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Rather than reducing employees’ rate of pay, some employers are shutting down for a few days at a time or mandating that employees take off certain days.
If a furloughed employee is nonexempt, an employer generally can require the employee to take a day off without pay, subject only to employee relations or an individual or collective agreement to the contrary. However, if a nonexempt employee is paid under the fluctuating workweek, the company cannot reduce that employee’s pay simply because the employer has shortened the workweek.
If an employee is exempt, an employer generally cannot reduce the employee’s pay for absences of less than a full workweek occasioned by an employer-mandated furlough. Under the salary basis requirement, if an exempt employee is ready, willing and able to work, the employer must pay the employee for days the employer does not permit the employee to work for less than a full workweek.
When a furlough is for less than a full workweek, the employer can require that exempt employees use paid time off (PTO) so that employees receive full pay for the workweek when their salaries and PTO benefits are combined. However, if an employee does not have enough PTO available to fill the gap, the employer must pay for the time.
An employer could have a full workweek furlough of exempt employees when the employees are unpaid. However, if an employee does any work during the workweek remotely by using technology, the employer must pay the employee for the workweek or the exemption may be lost.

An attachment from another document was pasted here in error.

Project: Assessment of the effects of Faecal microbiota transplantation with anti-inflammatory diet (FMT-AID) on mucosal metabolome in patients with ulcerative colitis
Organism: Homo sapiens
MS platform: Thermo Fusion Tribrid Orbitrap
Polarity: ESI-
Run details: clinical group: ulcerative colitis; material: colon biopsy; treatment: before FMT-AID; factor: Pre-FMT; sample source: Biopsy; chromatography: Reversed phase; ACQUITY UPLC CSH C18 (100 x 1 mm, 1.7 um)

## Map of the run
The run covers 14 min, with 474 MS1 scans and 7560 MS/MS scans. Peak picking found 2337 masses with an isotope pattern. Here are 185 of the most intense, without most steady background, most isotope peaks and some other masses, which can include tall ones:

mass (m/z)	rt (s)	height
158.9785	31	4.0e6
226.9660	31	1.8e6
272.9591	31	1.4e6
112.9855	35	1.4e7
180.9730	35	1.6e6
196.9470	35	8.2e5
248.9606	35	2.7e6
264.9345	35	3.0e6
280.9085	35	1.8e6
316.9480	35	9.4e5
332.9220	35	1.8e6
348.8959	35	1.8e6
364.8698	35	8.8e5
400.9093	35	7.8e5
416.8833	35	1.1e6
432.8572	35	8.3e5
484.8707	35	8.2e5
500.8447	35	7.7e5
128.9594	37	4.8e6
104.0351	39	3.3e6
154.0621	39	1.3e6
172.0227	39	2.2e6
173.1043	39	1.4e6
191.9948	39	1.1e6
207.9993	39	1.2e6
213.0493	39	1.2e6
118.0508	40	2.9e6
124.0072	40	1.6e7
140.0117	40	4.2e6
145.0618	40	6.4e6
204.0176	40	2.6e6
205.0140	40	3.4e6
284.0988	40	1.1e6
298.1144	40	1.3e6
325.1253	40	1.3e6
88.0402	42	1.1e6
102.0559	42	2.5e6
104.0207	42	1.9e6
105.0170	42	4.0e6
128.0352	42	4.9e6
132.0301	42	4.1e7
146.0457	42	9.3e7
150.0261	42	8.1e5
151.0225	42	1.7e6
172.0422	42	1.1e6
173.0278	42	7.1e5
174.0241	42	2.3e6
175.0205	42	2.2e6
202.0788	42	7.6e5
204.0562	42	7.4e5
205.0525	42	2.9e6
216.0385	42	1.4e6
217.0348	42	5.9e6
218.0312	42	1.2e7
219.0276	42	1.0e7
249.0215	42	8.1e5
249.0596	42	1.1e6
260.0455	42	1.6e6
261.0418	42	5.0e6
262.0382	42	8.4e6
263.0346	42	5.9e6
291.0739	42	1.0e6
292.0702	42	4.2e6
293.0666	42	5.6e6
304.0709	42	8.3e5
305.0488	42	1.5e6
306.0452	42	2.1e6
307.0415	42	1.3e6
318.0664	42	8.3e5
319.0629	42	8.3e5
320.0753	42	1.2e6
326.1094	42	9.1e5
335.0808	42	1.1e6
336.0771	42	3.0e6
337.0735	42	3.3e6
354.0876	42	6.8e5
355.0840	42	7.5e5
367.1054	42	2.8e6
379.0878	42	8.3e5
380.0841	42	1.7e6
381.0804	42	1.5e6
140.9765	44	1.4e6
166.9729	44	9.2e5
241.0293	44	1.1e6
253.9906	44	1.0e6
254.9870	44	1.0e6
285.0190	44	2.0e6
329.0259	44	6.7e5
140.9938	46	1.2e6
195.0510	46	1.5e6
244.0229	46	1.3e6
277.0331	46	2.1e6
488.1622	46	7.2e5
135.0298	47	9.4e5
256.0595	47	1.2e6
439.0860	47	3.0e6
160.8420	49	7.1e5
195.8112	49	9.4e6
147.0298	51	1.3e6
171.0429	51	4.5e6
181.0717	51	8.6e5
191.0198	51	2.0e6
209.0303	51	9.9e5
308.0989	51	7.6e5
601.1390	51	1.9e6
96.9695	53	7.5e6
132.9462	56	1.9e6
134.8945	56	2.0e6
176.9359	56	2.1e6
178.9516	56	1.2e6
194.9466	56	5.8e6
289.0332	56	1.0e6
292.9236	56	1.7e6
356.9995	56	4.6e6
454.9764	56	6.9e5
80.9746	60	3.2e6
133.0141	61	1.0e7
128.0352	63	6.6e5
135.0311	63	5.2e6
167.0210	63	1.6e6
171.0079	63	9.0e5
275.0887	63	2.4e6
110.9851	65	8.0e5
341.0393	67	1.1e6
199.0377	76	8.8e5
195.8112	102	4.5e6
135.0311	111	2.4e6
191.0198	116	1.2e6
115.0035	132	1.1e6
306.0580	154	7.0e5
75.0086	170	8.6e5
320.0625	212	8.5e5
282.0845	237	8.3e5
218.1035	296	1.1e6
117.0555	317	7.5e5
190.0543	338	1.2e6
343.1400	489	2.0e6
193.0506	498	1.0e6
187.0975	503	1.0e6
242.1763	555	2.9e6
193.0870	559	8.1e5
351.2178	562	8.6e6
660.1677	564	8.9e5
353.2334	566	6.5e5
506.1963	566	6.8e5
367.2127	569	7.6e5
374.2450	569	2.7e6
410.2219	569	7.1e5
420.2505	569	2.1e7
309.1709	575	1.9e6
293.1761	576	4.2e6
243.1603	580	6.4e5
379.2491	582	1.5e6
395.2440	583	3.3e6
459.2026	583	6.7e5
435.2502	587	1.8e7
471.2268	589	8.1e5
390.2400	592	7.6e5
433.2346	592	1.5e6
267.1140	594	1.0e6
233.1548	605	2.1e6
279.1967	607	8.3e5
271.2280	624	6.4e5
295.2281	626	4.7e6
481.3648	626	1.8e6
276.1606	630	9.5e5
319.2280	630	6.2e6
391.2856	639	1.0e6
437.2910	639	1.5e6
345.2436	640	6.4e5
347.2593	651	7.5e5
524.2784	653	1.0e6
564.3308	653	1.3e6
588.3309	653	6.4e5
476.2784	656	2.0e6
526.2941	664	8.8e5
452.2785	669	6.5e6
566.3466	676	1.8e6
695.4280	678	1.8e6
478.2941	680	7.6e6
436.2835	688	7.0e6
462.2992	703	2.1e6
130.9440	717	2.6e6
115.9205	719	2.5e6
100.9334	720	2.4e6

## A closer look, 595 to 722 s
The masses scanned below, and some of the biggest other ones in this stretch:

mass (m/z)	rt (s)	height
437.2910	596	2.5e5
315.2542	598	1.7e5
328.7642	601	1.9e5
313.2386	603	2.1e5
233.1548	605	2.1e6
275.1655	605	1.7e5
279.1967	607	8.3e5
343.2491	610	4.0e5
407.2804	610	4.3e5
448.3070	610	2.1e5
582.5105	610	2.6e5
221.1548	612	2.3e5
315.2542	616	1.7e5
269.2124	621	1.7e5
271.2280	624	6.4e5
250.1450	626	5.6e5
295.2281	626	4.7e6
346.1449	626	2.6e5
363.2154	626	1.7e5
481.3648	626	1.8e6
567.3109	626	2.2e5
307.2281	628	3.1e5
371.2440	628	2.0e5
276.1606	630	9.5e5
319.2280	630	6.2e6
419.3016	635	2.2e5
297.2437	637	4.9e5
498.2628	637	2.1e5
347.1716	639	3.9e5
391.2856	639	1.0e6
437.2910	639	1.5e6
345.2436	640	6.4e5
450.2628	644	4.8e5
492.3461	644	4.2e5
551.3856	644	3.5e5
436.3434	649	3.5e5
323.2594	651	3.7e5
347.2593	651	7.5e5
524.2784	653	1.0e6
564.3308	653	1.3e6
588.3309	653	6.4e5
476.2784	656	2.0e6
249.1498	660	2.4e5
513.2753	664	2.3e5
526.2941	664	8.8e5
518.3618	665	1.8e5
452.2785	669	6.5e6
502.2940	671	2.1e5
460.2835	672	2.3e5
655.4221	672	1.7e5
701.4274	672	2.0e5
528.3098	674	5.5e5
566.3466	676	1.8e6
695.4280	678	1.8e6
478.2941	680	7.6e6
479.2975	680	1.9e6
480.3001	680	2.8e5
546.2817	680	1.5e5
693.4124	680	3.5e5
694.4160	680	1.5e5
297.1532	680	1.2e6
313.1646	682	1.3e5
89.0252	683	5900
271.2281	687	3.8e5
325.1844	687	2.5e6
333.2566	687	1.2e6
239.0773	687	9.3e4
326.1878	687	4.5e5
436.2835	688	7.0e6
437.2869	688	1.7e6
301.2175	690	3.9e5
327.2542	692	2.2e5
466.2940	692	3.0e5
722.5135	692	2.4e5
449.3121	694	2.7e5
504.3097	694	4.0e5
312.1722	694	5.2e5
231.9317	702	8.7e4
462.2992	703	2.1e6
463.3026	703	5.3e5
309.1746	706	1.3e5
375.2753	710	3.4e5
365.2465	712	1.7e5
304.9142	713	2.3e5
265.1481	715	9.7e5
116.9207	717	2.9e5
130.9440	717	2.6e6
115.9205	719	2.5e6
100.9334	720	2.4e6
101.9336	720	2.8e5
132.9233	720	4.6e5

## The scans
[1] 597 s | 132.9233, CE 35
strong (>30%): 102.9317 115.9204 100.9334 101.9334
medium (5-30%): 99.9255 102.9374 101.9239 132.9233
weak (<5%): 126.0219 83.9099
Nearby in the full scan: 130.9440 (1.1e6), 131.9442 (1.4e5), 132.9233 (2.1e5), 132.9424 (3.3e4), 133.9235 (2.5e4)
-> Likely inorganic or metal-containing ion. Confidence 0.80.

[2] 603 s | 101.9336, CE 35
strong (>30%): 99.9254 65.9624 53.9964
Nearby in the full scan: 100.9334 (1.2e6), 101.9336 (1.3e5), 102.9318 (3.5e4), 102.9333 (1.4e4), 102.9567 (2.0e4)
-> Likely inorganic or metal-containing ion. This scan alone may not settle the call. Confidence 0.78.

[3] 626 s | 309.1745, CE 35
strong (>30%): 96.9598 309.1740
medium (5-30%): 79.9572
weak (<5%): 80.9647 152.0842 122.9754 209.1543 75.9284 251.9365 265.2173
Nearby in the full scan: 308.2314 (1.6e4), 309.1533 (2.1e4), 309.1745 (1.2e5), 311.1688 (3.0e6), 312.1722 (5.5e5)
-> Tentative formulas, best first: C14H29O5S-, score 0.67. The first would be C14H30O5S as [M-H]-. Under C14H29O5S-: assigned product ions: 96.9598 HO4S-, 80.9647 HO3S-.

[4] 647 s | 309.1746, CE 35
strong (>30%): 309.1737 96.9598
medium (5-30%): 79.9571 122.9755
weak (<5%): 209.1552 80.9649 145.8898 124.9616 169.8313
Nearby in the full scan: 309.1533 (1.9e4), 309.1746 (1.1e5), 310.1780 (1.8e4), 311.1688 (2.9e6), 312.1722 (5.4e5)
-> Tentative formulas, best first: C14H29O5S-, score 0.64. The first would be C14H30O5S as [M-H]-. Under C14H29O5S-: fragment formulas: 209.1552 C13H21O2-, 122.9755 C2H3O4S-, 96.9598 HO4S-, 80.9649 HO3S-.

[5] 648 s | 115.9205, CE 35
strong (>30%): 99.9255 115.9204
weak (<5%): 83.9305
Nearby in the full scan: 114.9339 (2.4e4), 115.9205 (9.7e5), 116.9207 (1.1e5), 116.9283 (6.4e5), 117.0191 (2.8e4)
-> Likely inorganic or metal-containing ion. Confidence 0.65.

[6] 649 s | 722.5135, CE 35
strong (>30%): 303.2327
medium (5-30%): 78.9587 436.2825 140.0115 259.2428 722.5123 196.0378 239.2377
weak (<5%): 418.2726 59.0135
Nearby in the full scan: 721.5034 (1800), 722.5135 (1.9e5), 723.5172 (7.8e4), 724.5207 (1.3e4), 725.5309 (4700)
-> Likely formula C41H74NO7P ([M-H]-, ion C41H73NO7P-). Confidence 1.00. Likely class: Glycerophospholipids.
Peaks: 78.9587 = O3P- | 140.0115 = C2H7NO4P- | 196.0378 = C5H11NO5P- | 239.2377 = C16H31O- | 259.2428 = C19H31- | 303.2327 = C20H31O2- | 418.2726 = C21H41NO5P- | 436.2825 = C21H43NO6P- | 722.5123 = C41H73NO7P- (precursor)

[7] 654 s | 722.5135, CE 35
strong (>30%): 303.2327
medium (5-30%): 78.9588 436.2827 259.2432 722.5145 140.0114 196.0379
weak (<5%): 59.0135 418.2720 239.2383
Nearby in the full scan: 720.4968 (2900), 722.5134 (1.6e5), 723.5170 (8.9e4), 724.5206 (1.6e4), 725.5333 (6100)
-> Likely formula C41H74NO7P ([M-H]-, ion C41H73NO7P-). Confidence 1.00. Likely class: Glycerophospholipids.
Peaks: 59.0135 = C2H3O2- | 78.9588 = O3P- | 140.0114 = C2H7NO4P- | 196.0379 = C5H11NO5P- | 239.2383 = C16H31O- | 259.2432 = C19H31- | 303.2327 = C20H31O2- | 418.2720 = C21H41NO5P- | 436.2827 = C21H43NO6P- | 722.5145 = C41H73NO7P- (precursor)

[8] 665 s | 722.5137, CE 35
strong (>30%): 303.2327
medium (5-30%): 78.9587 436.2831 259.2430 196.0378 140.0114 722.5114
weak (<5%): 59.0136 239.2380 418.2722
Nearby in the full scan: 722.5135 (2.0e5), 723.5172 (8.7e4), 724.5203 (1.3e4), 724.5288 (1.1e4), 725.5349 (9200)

While the Fair Labor Standards Act justifies differential treatment between exempt and nonexempt employees, employee relations may not. The distinction may stick in nonexempt employees’ collective craw and be one factor that could stimulate collective action.
Regardless of whether an employee is exempt or nonexempt, an employer needs to consider how a reduction in hours will affect the employee’s eligibility for insured, retirement, PTO and other benefits.
With retirement and insured benefits, the plan documents control. If the employee’s regular workweek falls below the minimum hours required for coverage, continuing coverage raises self-insurance risks for the employer unless the plan documents are modified in advance.
As for PTO benefits, the employer has greater flexibility and ordinarily can modify the policy statements unilaterally to extend coverage if desired. For employee relations reasons, employers should address this in advance.
Of course, when reducing hours, employers may wish to reduce benefits, too. However, the potential cost savings must be balanced against the risks. Reducing retirement benefits for some but not all employees may raise 401(k) nondiscrimination testing issues if less highly compensated employees lower their contributions. And, benefits reductions may serve as a catalyst for union organizing.
The author is a partner with Duane Morris in Philadelphia. He focuses on counseling, training and strategic planning to maximize compliance and minimize litigation and unionization.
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